Business plans are decision-making tools. The content and format of the business plan is determined by the goals and audience. For example, a business plan for a non-profit might discuss the fit between the business plan and the organization’s mission. Banks are quite concerned about defaults, so a business plan for a bank loan will build a convincing case for the organization’s ability to repay the loan. Venture capitalists are primarily concerned about initial investment, feasibility, and exit valuation. A business plan for a project requiring equity financing will need to explain why current resources, upcoming growth opportunities, and sustainable competitive advantage will lead to a high exit valuation.
An excellent place to start your search for good examples of business plans is the Business Network office in your region. Our Business Information Officers are able to provide you with access to materials that can be tailored to your needs. Your local Business Network centre offers a wealth of information, including practical tools, guides, and specific examples on how to start the planning process.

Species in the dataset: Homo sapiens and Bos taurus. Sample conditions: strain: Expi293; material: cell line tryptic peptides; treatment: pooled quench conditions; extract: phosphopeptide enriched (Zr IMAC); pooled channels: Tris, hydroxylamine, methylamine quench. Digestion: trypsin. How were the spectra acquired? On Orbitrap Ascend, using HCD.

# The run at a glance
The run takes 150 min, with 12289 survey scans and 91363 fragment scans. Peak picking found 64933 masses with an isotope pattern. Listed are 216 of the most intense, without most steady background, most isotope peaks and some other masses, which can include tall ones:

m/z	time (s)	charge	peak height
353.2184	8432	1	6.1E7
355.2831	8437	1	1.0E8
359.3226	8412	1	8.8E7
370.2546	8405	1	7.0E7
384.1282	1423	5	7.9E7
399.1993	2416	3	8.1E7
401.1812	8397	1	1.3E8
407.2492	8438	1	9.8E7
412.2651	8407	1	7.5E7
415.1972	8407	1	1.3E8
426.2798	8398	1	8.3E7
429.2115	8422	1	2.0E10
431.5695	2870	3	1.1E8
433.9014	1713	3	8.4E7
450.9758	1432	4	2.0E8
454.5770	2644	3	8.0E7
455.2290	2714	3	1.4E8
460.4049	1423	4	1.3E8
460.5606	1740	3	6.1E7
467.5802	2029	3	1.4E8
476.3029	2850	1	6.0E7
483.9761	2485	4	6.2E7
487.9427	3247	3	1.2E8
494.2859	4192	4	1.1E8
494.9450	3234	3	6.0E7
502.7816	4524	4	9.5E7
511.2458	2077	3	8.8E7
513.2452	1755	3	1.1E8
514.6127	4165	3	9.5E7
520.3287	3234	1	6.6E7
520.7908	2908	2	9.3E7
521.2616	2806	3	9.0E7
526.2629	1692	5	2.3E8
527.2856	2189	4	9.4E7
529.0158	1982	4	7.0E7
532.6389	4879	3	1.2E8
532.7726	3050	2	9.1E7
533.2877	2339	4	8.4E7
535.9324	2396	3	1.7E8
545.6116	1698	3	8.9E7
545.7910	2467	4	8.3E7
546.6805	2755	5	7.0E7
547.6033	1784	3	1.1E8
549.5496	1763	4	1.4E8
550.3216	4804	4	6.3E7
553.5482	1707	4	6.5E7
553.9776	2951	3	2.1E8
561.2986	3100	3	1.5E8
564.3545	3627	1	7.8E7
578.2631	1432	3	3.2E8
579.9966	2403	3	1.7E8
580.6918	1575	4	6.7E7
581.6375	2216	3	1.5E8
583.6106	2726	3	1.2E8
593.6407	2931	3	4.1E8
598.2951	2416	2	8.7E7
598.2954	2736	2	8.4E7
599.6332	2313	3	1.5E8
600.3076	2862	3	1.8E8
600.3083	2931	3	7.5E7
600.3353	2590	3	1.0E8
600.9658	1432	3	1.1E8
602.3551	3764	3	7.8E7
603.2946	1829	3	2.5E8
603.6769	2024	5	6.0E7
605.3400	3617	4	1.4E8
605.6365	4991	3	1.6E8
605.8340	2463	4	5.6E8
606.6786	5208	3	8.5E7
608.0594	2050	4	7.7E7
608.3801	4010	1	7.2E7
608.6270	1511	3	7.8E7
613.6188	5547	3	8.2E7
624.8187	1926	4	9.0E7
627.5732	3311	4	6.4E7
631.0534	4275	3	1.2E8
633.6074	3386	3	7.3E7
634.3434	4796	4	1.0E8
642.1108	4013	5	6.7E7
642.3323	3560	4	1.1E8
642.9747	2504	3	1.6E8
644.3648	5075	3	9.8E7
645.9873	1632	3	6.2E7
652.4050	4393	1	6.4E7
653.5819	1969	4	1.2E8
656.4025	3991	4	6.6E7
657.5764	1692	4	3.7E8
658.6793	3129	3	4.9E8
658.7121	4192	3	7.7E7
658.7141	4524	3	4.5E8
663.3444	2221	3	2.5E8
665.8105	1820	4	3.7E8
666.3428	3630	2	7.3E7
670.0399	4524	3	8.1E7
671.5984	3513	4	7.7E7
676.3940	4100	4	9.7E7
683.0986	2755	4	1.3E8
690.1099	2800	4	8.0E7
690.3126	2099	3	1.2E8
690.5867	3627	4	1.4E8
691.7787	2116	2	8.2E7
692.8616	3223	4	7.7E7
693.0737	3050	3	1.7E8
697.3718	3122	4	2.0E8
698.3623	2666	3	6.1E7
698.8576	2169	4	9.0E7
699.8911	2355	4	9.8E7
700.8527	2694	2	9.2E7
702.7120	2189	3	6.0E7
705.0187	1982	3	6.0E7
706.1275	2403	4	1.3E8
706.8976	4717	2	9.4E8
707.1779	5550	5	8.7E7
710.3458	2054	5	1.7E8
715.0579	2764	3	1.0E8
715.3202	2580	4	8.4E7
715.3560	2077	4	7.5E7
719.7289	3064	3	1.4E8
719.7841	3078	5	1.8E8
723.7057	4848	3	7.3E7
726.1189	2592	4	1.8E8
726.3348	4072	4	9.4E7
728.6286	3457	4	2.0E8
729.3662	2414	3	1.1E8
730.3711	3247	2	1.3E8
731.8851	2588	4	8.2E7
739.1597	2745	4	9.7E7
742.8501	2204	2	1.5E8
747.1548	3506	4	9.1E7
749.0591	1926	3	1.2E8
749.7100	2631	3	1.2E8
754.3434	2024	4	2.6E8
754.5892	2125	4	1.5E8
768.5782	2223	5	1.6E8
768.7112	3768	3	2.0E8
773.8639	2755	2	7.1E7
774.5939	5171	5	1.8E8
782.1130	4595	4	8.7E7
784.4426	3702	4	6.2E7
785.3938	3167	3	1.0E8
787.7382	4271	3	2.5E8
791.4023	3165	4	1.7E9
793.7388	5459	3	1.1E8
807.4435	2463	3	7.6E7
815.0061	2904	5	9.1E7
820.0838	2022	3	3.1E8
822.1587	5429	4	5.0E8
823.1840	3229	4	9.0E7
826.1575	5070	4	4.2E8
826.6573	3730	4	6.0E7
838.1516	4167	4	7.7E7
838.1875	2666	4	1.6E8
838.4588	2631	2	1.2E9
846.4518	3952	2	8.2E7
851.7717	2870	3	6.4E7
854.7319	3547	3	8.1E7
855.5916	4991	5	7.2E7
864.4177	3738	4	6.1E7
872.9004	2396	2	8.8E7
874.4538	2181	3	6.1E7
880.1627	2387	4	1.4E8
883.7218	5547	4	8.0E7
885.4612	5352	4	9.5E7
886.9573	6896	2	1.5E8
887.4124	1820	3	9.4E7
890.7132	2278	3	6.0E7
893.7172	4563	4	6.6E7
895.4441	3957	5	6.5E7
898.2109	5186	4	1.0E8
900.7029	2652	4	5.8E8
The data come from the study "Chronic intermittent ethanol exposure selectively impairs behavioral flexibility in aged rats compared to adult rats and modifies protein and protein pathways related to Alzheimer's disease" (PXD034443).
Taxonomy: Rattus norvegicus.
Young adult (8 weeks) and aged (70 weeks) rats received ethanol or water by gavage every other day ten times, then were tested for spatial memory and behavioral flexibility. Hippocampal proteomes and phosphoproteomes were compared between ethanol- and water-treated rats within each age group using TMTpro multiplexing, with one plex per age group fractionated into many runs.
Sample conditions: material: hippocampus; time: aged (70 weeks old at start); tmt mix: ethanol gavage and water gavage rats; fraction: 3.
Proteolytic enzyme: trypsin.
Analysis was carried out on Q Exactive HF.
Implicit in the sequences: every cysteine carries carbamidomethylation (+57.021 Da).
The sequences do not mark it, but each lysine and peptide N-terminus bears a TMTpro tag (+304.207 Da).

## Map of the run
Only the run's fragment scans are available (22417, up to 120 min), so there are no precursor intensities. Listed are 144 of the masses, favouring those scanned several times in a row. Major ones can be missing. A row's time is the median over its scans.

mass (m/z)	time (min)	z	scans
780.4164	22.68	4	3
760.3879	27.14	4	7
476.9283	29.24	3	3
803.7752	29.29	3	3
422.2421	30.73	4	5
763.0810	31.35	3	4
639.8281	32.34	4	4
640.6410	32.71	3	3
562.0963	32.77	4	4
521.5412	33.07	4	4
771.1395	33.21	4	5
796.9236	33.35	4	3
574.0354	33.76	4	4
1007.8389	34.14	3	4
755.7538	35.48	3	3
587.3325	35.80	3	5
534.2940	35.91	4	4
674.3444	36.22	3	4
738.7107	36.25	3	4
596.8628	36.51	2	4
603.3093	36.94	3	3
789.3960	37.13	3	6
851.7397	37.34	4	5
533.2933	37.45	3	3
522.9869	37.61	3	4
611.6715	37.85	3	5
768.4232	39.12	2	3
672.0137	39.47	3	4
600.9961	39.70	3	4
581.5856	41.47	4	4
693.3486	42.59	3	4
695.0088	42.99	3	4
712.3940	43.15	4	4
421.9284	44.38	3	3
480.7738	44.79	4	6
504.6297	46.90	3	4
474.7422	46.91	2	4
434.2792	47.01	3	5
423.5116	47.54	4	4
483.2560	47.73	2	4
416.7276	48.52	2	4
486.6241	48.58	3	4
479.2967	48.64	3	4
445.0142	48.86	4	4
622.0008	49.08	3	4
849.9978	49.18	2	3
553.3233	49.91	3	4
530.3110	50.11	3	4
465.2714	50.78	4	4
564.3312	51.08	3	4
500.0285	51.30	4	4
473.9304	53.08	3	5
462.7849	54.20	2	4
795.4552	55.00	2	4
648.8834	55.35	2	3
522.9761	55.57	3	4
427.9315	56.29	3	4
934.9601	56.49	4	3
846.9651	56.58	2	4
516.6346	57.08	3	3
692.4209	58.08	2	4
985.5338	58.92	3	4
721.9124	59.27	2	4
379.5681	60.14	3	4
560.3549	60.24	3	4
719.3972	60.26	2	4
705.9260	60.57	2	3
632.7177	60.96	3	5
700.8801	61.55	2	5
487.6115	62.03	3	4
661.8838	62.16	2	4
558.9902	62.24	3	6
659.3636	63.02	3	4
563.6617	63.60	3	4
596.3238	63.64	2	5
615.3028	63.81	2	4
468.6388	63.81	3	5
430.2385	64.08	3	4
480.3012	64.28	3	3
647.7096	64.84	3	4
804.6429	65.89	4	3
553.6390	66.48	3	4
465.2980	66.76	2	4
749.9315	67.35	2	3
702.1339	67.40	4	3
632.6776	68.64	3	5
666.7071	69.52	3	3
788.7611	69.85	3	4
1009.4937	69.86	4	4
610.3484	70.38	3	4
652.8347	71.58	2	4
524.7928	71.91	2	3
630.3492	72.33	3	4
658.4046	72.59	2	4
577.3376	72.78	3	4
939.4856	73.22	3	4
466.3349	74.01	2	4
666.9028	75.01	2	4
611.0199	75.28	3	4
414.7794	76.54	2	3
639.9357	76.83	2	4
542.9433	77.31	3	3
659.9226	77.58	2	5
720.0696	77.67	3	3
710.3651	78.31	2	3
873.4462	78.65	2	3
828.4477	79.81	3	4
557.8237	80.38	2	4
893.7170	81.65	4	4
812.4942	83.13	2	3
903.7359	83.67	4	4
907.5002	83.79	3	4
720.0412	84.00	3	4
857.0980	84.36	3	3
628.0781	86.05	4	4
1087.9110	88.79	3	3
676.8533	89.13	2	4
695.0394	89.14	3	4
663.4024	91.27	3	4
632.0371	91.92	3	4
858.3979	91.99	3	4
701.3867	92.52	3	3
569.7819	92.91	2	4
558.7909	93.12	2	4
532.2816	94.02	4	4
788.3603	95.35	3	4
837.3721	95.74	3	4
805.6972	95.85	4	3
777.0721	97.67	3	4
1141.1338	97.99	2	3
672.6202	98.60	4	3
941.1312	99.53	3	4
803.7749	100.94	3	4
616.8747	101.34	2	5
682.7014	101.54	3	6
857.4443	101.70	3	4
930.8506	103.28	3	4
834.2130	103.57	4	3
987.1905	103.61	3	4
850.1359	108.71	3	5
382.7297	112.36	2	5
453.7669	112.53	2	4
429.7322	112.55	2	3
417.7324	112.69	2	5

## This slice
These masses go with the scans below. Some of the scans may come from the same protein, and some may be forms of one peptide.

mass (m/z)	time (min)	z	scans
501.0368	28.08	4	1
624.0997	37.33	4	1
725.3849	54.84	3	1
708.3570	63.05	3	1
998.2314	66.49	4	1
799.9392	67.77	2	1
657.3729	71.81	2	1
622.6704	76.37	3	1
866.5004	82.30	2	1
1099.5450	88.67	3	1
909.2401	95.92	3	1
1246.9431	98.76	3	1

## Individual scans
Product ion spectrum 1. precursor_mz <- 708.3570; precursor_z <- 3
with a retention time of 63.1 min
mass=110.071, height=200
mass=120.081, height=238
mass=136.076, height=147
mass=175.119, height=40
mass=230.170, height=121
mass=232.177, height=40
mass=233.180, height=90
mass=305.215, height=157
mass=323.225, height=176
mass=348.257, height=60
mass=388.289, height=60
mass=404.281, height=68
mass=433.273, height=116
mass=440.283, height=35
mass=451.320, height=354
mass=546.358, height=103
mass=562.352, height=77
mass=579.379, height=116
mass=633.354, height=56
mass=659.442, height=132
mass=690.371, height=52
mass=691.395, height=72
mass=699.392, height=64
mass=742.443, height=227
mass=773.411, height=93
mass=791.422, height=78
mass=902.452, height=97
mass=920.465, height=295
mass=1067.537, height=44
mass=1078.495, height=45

Effective business planning can be the key to your success. A business plan can help you secure finance, prioritise your efforts and evaluate opportunities. It may initially seem like a lot of work; however a well prepared business plan can save you time and money in the long run.
Business plans may target changes in perception and branding by the customer, client, taxpayer, or larger community. When the existing business is to assume a major change or when planning a new venture, a 3 to 5 year business plan is required, since investors will look for their investment return in that timeframe.